Over the past couple of weeks we have carefully emerged from our homes as we try to navigate this new version of normal we are now living in. We no longer approach a trip to the grocery store as a potentially life threatening event, but we’re still not sure about having people in our homes or attending a crowded wedding. The fact that many of our children still don’t have definitive summer plans when even the carpools have been locked down until Chanukah has certainly thrown every suburban mother into a tizzy. And then there are so many others who have still not been able to catch their breath, between caring for family members or figuring out how to work productively from home.
We’ve realized that flipping back to our lives as we knew it a mere four months ago is no longer an option, due to a very real approach to keeping the mitzvah of pikuach nefesh. While the new Tehillim names have thankfully diminished, the memory of the live streaming levayas have not. We all know someone in aveilus, and the trauma we are still living through is very real. I cried then, and then I cried some more. This all just seemed to be too much for a human to live through. From school and work, to shivas and simchas, many of our human interactions transitioned, almost immediately, to a two-dimensional experience, and it seems like it might stay like that for quite some time. Instead of keeping an extra lipstick and mascara in my car, I now keep it next to my computer as I still live on Zoom. How can this be our new normal?
We may have had the opportunity to accomplish things in our home, and along the way had a chance to learn new things about ourselves or the people in our family or even a new life hack. For example, I have learned that you really can just add wet clothes to the dryer even if there are dry clothes already in the dryer from three days ago that you just forgot about. And that it’s actually easier for me to print out the recipe than follow it from my computer.
I also realized that I couldn’t be dependent on the foundation of my shul and school for my spiritual pendulum. This was a common theme as I watched so many families figure out how to reignite the spark of the relationship with Hashem when we couldn’t help but feel abandoned by the closures. I have been incredibly grateful to have the most amazing “quaranteam” who truly allowed my family to have an incredibly engaged and even uplifting quarantine experience. This enabled me to have this time to learn more about my relationship with tefillah and had the opportunity to actually look at the words I’ve been mumbling over all these years.
While most of our prayer experience is filled with divrei hoda’ah (words of thanks), it’s not until Shemoneh Esrei where we really have the chance to ask for things. In the first bracha we establish our lineage and remind ourselves that we are praying to the same God as our forefathers. We’ve spent a few moments davening for sustenance and parnasa and to return to Yerushalayim. By the time we get to the last bracha, we’re using the word “sim,” or “establish,” which means we are already at a place with God where we feel comfortable using more direct language with our requests. Although shalom traditionally means peace, I’ve generally interpreted it as something more than physical peace between two people, but also an inner peace—or calmness—within myself.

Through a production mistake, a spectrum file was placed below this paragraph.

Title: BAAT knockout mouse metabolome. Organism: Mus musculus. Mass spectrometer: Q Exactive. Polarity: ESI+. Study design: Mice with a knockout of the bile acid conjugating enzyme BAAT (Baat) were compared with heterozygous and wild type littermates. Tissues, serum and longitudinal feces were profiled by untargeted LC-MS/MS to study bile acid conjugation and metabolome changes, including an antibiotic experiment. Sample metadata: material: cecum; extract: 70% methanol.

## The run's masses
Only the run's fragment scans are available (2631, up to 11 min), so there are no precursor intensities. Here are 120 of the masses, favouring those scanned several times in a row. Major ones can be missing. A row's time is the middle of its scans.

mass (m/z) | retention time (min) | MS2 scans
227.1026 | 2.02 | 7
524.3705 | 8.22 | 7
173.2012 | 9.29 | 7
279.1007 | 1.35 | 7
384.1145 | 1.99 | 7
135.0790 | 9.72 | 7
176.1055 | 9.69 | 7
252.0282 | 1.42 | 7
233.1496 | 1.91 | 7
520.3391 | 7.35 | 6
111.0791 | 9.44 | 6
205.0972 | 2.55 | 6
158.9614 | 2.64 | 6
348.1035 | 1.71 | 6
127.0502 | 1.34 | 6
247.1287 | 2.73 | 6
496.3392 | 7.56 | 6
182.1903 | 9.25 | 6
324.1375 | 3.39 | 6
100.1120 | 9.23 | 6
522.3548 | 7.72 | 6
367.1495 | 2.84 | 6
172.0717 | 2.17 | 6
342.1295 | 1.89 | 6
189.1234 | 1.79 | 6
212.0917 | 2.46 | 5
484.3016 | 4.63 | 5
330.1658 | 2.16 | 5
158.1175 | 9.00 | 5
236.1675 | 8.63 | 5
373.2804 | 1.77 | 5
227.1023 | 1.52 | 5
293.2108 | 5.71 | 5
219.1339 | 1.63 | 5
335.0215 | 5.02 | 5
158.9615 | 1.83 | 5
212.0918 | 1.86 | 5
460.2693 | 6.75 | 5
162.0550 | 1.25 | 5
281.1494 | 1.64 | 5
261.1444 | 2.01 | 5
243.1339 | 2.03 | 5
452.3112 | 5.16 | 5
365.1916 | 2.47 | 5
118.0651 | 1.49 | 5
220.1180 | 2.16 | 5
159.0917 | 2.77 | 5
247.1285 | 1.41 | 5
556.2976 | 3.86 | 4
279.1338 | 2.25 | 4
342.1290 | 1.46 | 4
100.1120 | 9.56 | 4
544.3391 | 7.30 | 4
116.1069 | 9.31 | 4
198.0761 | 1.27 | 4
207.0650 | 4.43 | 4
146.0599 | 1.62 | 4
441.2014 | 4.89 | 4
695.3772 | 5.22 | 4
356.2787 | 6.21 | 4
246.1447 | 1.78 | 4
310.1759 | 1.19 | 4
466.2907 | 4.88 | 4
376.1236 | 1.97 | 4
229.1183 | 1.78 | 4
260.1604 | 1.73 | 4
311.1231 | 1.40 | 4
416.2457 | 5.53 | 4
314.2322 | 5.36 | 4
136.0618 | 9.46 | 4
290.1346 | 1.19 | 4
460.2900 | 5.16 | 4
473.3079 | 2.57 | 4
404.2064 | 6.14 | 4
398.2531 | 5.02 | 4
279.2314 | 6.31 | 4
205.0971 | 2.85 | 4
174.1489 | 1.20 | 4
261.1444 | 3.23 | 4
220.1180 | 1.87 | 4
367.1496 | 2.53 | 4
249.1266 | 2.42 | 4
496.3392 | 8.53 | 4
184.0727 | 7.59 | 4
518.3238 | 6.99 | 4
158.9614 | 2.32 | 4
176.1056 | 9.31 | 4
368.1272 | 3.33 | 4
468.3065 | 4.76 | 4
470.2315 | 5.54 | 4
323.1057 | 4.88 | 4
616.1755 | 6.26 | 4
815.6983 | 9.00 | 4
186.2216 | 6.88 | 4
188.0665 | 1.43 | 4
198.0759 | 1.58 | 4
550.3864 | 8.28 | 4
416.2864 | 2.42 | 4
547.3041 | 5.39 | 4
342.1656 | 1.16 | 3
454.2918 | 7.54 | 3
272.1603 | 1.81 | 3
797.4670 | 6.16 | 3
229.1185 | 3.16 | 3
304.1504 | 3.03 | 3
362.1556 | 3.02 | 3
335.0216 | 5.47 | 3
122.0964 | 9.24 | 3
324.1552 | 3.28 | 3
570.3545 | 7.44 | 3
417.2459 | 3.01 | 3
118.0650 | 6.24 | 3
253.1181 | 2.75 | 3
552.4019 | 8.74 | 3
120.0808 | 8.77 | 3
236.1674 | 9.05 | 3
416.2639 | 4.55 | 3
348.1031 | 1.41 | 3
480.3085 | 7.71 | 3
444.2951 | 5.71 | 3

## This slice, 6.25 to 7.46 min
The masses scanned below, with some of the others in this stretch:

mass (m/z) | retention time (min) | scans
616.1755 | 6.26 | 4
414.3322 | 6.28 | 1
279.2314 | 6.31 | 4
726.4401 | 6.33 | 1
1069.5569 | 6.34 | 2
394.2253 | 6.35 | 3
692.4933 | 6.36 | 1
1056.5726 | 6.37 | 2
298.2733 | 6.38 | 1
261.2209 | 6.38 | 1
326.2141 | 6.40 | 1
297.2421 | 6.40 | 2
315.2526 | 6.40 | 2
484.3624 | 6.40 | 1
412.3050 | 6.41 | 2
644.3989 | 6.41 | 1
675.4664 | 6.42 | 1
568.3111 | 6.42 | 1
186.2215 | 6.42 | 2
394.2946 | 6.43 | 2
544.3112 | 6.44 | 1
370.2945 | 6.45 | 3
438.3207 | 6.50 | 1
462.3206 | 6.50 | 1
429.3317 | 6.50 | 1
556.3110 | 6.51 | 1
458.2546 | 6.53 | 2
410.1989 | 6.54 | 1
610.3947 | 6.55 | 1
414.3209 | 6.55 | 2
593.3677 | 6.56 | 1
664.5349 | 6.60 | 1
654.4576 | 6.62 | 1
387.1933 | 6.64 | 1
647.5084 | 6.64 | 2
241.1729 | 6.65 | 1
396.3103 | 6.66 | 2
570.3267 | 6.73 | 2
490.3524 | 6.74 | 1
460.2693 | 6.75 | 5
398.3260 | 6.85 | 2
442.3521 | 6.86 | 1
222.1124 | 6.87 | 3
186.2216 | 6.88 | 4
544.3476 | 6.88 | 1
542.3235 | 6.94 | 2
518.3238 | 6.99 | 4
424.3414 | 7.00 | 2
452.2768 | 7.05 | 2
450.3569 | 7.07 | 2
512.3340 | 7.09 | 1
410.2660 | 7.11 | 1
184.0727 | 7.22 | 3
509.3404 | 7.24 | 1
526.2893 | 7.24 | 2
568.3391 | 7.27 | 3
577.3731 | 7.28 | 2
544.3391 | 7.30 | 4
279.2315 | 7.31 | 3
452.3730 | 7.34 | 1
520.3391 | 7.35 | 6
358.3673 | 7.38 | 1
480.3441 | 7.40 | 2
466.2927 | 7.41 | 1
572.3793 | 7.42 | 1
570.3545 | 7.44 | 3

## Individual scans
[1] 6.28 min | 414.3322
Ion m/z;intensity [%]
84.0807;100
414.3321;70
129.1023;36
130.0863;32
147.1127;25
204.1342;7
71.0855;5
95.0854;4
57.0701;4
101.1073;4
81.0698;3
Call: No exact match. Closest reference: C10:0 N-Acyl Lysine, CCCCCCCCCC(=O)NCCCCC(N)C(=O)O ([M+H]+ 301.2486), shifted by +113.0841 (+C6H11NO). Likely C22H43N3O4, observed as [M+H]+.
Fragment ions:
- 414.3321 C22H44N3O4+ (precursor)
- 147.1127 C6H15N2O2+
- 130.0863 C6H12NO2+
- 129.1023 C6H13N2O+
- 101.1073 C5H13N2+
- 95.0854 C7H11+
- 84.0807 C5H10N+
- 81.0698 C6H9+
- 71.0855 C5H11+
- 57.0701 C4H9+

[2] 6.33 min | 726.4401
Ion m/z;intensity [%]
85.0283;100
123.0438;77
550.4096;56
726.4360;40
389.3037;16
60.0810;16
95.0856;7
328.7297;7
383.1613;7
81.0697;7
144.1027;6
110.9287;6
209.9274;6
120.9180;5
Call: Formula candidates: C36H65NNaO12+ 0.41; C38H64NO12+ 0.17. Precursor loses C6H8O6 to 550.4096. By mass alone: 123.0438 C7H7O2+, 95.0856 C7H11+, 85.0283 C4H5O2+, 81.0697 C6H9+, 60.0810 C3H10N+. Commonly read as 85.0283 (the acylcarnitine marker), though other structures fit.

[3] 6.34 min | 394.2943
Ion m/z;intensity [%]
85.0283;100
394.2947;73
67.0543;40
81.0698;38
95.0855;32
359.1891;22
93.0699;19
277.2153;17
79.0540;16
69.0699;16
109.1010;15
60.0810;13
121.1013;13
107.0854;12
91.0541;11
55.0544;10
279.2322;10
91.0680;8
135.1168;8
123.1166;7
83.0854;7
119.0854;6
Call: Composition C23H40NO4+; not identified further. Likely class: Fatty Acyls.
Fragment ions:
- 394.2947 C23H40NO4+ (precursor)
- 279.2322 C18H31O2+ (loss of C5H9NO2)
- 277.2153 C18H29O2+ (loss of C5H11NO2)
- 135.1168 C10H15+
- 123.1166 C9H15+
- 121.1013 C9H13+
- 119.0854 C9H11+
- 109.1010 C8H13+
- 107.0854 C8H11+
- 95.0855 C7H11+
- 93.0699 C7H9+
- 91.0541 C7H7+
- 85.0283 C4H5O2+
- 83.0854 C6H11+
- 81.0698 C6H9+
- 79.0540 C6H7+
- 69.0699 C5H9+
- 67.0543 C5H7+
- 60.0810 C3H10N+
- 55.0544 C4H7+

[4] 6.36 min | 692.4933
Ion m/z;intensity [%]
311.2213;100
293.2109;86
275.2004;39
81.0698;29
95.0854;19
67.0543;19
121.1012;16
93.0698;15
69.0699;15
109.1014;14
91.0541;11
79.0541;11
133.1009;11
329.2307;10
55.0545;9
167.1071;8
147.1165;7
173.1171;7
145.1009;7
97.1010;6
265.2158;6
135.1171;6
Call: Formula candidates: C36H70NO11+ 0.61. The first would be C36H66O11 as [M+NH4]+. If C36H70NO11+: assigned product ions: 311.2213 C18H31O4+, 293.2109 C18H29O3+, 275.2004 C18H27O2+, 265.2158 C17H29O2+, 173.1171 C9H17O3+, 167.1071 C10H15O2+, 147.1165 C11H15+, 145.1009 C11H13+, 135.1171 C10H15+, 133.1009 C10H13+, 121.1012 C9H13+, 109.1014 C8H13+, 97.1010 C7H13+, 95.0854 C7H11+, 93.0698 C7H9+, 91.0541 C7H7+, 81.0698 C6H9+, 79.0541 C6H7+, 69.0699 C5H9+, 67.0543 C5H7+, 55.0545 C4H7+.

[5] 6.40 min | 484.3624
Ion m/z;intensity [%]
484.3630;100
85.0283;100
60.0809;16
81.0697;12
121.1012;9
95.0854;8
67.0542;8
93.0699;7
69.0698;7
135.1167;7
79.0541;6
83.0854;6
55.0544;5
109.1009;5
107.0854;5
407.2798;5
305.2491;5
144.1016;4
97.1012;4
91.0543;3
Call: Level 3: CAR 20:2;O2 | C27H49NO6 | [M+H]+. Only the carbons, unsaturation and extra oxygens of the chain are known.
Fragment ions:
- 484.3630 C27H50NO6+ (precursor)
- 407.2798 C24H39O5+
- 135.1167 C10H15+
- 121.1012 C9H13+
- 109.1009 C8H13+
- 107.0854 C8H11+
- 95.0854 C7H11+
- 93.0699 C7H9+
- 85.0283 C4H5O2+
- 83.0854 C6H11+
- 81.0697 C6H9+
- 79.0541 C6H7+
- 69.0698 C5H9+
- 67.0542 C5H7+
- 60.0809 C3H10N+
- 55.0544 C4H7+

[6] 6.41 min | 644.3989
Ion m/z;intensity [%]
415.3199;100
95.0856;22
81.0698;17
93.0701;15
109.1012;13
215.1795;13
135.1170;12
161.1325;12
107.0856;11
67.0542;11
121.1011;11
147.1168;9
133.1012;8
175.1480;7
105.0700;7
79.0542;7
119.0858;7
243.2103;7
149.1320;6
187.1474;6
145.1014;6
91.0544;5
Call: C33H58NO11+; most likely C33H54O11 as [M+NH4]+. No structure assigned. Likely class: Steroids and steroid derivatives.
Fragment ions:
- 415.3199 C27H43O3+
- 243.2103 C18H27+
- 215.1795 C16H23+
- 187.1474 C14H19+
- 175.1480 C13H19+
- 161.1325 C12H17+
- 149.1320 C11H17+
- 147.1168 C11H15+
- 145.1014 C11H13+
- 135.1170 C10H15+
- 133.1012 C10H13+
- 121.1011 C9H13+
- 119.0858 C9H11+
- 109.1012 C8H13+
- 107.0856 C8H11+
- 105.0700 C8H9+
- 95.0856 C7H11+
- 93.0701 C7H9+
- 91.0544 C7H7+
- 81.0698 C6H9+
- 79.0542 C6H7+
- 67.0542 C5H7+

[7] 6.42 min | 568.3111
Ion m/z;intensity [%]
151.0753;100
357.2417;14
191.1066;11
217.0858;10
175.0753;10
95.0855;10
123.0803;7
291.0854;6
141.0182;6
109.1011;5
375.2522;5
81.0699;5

Simultaneously, I find this time to be when I realize I only have about another minute to squeeze in everything I had intended to pray for and I had better get it together. And now we have this bracha that encompasses it all by asking for peace and good and kindness and mercy. We are about to start our day with a fresh start. These past few months I’ve been attached to this bracha more than any other time in my life so that I stay calm and somehow have the bina (understanding) to make decisions with a clear head. These few months when literally nothing has been in our control, I’ve adjusted my approach to my emunah and realized that the only way to really maintain the belief and trust in Hashem is to have this kind of shalom in my home, my family and, most importantly, my mind.
As the evening comes, the words of this bracha change ever so slightly. This is generally the only time of day I actually find the physical time and the mental headspace to be able to open a siddur. This time our prayer for peace is even more succinct and we add in the magical word “l’olam.” Maybe our day didn’t go as planned and was anything but peaceful. During these few months, we were going through so much that each hour felt like a whole new experience.
So now we daven for that peace to last forever, “tasim l’olam,” because tomorrow is a new day and then a new week and then a new year.
This past Shabbos I was lucky enough to be in shul and then I cried some more. Although I was so excited to be there and have a chance to daven with a kehilla, it was just not the same and I just don’t know when it will ever be the same. We are still living in highly uncertain times and I’m sure there will be many more tears. But you know what? That’s OK. Fear of the unknown doesn’t mean you don’t have inner peace; the two are not mutually exclusive. The same way no one could have predicted all this four months ago, no one can predict what will be four months from now. All we can do is dig deep and pray hard to have that shalom to navigate whatever Hashem throws at us.
Rachel Zamist has lived in the Passaic community for the past 32 years and has watched it grow and transition. She is the beaming mother of Mimi, a student at Rachel’s own alma mater, YBH.